Moving to the national capitol as architect for the United States Treasury in 1852, Young supervised the design and construction of no less than 50 buildings throughout the country, chiefly post offices and customs houses. Retiring in 1862, he died in Washington in 1874.
In 1853, shortly after Timothy Follett's world tumbled around him, the fashionable reputation of his house continued under the ownership of H. R. Campbell. Twelve years later it was purchased by Dr. B. S. Nichols, the operator of a local iron works and ardent Congregationalist, who enjoyed turning his house over to the church for religious meetings and socials. Its three decades as a private residence ended in 1892 when W. J. Van Patten deeded it to the religious community for use as a kindergarten and center for young people under the aegis of Margaret Adams, a local missionary.
Its unrivaled view of the lake and Adirondacks having long been eclipsed by a tall lumber mill and the Central Vermont Railroad station, and its centrality lost to the gradual migration of the city up the hill, the Follett House became, in 1905, the Neighborhood House, with rooms for young working women. During and after the first World War, it served as the headquarters of the Patriotic League, a women's organization; then as a center for servicemen, a Red Cross headquarters for transient French war brides, and hospitality house with a public cafeteria run by the YWCA. In 1927 it was acquired by the I nights of Columbus, then by the offices of Catholic charities, and 20 years later by the Veterans of Foreign Wars.
With the supports to its pillars giving way and its eaves blackened and rotting during the 1960s and 70s it stood, like the survivor of an air raid, on the edge of a large area flattened for urban renewal. During this period most of the worrying about its future was done by the Burlington Historic Sites Committee, appointed by the mayor as a small semiofficial task force with considerable influence but no money. The committee set out to accomplish what it could to generate interest in historic preservation.
The conviction that anything new is obviously better has died hard in this country. Were it not for the wellspring of interest in Burlington (and elsewhere) for the architectural heritage of a nation now old enough to have one, economics would have undoubtedly continued to be the sole arbiter of what was torn down and what was built. After numerous disheartening reverses, the Historic Sites Committee managed to save and rehabilitate the Ethan Allen Hose Company station on City Hall Park. It also made a list of the city's other historic buildings and areas. Incorporated in the planning statutes this register became the basis for a later inventory, compiled by the state and federal government, of buildings with special historical and architectural qualities. The Follett House was on this list but no one knew if, how, or when it would be saved. The Veterans of Foreign Wars were willing to part with it only if they were provided with a new downtown headquarters.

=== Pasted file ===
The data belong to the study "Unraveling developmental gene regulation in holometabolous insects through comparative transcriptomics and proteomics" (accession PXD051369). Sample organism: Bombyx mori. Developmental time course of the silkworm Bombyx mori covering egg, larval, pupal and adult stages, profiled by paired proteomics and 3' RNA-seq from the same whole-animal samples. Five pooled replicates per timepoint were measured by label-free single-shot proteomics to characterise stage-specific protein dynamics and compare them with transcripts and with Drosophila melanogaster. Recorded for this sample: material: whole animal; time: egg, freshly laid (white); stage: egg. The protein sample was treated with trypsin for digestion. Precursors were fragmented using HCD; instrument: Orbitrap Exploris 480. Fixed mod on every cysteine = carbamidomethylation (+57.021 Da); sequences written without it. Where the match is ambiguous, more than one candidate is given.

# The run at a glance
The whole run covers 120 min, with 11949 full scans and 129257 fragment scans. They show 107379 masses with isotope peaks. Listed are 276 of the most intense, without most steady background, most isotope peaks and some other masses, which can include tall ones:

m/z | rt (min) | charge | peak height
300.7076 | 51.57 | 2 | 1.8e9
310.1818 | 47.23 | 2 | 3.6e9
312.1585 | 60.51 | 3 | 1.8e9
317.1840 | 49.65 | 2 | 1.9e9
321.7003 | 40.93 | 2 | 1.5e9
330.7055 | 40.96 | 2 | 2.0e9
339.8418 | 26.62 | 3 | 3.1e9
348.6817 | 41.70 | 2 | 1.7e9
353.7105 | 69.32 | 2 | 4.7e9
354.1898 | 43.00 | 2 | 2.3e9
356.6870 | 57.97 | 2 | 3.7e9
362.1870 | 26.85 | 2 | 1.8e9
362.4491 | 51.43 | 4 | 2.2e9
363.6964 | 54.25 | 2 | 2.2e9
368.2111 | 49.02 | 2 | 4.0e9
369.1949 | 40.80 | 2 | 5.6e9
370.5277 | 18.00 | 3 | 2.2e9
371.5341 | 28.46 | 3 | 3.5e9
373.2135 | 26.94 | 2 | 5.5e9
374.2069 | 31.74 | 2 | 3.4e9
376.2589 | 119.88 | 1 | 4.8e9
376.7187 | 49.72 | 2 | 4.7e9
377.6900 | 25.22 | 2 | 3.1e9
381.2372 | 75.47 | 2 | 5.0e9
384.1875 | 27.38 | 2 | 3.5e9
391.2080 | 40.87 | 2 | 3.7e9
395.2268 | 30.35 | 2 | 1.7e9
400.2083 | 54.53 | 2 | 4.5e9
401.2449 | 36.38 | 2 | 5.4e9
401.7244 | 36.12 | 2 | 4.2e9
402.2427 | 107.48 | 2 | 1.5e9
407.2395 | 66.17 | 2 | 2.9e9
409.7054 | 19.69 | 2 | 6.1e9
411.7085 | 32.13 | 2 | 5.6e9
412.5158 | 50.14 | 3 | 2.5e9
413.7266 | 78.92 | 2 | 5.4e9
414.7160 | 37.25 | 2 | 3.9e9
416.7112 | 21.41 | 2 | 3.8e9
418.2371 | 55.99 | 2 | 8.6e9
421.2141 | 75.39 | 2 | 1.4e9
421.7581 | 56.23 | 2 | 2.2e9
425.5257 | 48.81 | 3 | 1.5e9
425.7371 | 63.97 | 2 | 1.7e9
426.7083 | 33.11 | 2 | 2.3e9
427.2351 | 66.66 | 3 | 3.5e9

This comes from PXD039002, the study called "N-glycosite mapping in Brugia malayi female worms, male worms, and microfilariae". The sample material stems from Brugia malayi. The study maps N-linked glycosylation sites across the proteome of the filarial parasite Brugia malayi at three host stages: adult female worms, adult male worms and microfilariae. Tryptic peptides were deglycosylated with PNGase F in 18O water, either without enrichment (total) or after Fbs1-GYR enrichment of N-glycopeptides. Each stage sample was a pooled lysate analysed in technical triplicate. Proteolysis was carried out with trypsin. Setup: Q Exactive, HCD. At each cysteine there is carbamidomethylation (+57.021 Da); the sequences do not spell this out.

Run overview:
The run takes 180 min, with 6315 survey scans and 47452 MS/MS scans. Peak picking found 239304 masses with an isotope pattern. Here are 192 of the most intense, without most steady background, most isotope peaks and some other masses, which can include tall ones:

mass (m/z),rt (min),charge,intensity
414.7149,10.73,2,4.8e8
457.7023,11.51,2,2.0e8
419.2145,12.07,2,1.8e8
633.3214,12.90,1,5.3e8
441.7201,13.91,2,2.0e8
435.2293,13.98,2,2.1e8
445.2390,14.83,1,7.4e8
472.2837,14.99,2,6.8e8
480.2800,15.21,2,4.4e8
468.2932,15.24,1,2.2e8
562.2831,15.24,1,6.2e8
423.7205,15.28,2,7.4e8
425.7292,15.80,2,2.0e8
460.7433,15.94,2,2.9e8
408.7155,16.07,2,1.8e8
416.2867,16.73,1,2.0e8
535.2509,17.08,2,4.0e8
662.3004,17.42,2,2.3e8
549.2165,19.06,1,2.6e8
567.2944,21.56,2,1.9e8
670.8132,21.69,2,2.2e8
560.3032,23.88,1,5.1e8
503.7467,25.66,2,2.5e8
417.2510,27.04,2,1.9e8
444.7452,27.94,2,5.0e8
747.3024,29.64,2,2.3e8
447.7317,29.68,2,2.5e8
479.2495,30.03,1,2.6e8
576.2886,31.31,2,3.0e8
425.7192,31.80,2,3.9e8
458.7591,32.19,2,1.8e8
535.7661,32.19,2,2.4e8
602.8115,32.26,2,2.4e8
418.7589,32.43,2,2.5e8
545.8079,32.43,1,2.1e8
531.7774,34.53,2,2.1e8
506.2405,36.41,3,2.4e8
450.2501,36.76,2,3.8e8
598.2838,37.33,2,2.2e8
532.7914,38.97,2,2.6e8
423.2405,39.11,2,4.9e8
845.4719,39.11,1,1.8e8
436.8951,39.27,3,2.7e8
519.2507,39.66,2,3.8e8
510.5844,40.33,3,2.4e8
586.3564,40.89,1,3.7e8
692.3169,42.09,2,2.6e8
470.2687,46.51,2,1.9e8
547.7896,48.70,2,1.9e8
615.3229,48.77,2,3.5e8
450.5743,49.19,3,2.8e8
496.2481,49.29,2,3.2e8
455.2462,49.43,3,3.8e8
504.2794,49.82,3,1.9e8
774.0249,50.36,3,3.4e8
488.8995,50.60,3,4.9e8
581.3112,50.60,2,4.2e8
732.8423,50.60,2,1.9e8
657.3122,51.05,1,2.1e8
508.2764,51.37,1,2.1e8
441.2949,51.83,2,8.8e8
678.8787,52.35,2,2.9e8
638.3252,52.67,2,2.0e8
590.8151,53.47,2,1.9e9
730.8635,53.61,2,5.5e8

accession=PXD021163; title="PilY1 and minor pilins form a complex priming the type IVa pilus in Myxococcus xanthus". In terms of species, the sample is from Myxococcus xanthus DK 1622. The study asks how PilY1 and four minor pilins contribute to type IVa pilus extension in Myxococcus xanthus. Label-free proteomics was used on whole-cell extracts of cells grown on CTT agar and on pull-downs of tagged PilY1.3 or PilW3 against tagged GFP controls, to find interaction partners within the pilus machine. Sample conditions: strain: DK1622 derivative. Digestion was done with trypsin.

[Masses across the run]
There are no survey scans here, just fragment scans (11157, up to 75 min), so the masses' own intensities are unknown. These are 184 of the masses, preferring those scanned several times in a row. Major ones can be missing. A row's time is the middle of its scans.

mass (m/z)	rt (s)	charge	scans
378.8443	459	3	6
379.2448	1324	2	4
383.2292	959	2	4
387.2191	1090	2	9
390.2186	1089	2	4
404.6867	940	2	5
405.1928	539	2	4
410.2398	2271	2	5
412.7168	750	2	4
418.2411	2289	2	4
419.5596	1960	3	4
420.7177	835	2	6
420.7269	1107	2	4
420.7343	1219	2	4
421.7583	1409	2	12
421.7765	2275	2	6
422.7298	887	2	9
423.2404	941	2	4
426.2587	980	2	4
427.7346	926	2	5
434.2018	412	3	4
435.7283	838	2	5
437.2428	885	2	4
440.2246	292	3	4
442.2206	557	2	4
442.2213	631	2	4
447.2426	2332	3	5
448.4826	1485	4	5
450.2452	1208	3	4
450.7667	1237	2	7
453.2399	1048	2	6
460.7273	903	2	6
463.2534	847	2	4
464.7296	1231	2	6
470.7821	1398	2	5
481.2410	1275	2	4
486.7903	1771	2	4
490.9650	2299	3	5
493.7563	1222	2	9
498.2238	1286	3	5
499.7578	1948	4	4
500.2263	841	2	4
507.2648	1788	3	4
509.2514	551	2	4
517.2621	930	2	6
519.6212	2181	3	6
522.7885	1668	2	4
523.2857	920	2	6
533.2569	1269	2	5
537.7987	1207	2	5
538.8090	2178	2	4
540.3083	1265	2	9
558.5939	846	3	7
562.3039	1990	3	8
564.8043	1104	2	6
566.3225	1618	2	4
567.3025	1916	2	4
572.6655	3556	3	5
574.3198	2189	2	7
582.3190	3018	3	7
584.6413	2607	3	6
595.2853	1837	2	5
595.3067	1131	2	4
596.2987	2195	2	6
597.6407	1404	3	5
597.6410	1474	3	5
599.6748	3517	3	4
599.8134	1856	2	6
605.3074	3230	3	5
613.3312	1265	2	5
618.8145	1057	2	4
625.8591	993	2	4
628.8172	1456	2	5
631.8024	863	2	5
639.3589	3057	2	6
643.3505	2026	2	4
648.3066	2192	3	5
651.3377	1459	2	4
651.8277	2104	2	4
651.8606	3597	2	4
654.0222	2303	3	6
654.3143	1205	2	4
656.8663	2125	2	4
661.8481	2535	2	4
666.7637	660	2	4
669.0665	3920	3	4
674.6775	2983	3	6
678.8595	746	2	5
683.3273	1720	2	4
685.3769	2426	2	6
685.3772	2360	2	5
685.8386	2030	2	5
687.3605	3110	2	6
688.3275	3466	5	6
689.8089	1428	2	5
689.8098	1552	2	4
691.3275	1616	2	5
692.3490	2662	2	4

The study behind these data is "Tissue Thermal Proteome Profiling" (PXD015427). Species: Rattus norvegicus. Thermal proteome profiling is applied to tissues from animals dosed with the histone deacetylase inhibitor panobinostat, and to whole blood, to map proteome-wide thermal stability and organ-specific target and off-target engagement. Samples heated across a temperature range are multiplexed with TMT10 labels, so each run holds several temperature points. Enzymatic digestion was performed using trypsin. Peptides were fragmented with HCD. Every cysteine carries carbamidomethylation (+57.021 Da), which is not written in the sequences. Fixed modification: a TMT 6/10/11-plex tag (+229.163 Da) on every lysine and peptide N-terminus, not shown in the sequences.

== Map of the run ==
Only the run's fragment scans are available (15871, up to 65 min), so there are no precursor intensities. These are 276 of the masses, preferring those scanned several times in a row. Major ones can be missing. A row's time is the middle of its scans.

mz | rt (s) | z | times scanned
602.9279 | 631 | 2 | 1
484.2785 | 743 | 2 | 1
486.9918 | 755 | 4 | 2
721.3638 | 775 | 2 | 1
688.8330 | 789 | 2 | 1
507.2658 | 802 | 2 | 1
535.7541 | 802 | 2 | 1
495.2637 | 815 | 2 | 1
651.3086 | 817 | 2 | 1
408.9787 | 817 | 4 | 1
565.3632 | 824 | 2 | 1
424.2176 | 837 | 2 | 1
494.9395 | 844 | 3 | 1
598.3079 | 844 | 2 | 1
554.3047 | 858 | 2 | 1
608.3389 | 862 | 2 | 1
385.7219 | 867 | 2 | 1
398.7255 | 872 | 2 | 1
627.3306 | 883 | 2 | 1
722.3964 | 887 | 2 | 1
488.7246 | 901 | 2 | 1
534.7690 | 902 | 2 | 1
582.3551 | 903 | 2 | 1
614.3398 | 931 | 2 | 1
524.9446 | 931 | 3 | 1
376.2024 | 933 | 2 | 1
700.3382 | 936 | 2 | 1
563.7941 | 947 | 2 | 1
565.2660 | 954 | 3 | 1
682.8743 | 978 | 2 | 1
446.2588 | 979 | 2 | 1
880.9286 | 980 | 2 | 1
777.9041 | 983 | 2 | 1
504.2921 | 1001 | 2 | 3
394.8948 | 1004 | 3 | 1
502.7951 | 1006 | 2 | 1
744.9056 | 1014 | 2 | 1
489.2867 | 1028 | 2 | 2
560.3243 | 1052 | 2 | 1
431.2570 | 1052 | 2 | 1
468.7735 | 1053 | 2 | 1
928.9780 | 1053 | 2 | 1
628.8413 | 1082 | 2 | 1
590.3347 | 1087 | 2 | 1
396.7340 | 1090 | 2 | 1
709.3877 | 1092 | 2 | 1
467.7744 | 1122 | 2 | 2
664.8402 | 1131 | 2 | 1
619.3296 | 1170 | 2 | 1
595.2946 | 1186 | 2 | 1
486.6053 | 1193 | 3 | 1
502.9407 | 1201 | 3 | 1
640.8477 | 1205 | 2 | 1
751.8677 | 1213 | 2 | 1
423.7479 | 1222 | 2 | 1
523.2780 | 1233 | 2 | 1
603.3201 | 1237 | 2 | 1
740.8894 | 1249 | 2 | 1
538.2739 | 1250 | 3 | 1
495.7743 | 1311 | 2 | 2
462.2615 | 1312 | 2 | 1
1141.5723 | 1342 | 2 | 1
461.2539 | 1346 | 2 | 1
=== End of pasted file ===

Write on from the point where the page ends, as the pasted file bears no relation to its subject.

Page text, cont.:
As part of the celebration of the nation's and its own Bicentennial, Vermont ran a steam train which turned out to lose three-quarters of a million dollars, but which was so original among the country's various commemorative efforts that the federal government appropriated over twice that amount for historic preservation along the right of way of the, Vermont Railway (formerly Judge Follett's Rutland and Burlington). Unfortunately the Follett House could not qualify because it was a block or so removed from the tracks. Meanwhile the Chamber of Commerce, a group of lawyers, and the bank Judge Follett had founded, pondered purchasing the house, only to find too many complications.
Finally in 1978 Ernest Pomerleau, vice president of a large local real estate agency, decided with his father that the Follett House, properly restored at whatever sacrifice, would become the headquarters of the Pomerleau Agency. After months of conferences, petitions, hearings, and clearances with the VFW, city agencies, the state ' Historic Preservation Division, and the federal government, he wrote an agreement in which the city would provide the land on which the Burlington Veterans Club (no connection with the VFW) had stood before it burned; the Pomerleaus would build there a new headquarters for the VFW, the VFW would swap the new club for the Follett House; the Historic Preservation Division would allocate a percentage of its yearly federal appropriation for the restoration of the exterior of the building, and the Pomerleaus, with certain tax credits, would undertake a meticulous refurbishing of the interior.
On the night of May 30, 1979, just hours before the contract with the VFW was to have been signed, city fire alarms wailed. Melodramatic as it may seem, the Follett House was burning. By the time the fire trucks arrived, smoke filled the top story and flames were curling through the roof and down one of the columns. Unless it was Ernest Pomerleau, at the verge of having won his long struggle, the saddest person among the spectators was William Pinney, state director of the Historic Preservation Division, which was about to award the building $75,000 in restoration funds.
At length the fire was put out. Although damage to the roof and top floor was severe, Pomerleau decided to persevere, for the building could still be restored, albeit at a higher price. The new club for the veterans was therefore built.
The dedication - the more triumphant for the overcoming of so many obstacles - took place last Spring, marking 139 years in the annals of the Follett House.It still dominates the much larger new buildings in the adjacent urban renewal area, perhaps because it is a finer expression of its period than they are of theirs. More than that, it is the only reminder to its neighborhood that its present has an eventful past.
Ralph Nading Hill, a senior editor of VERMONT LIFE and a lifelong resident of Burlington, is the author of many books about the north country including "Lake Champlain: Key to Liberty."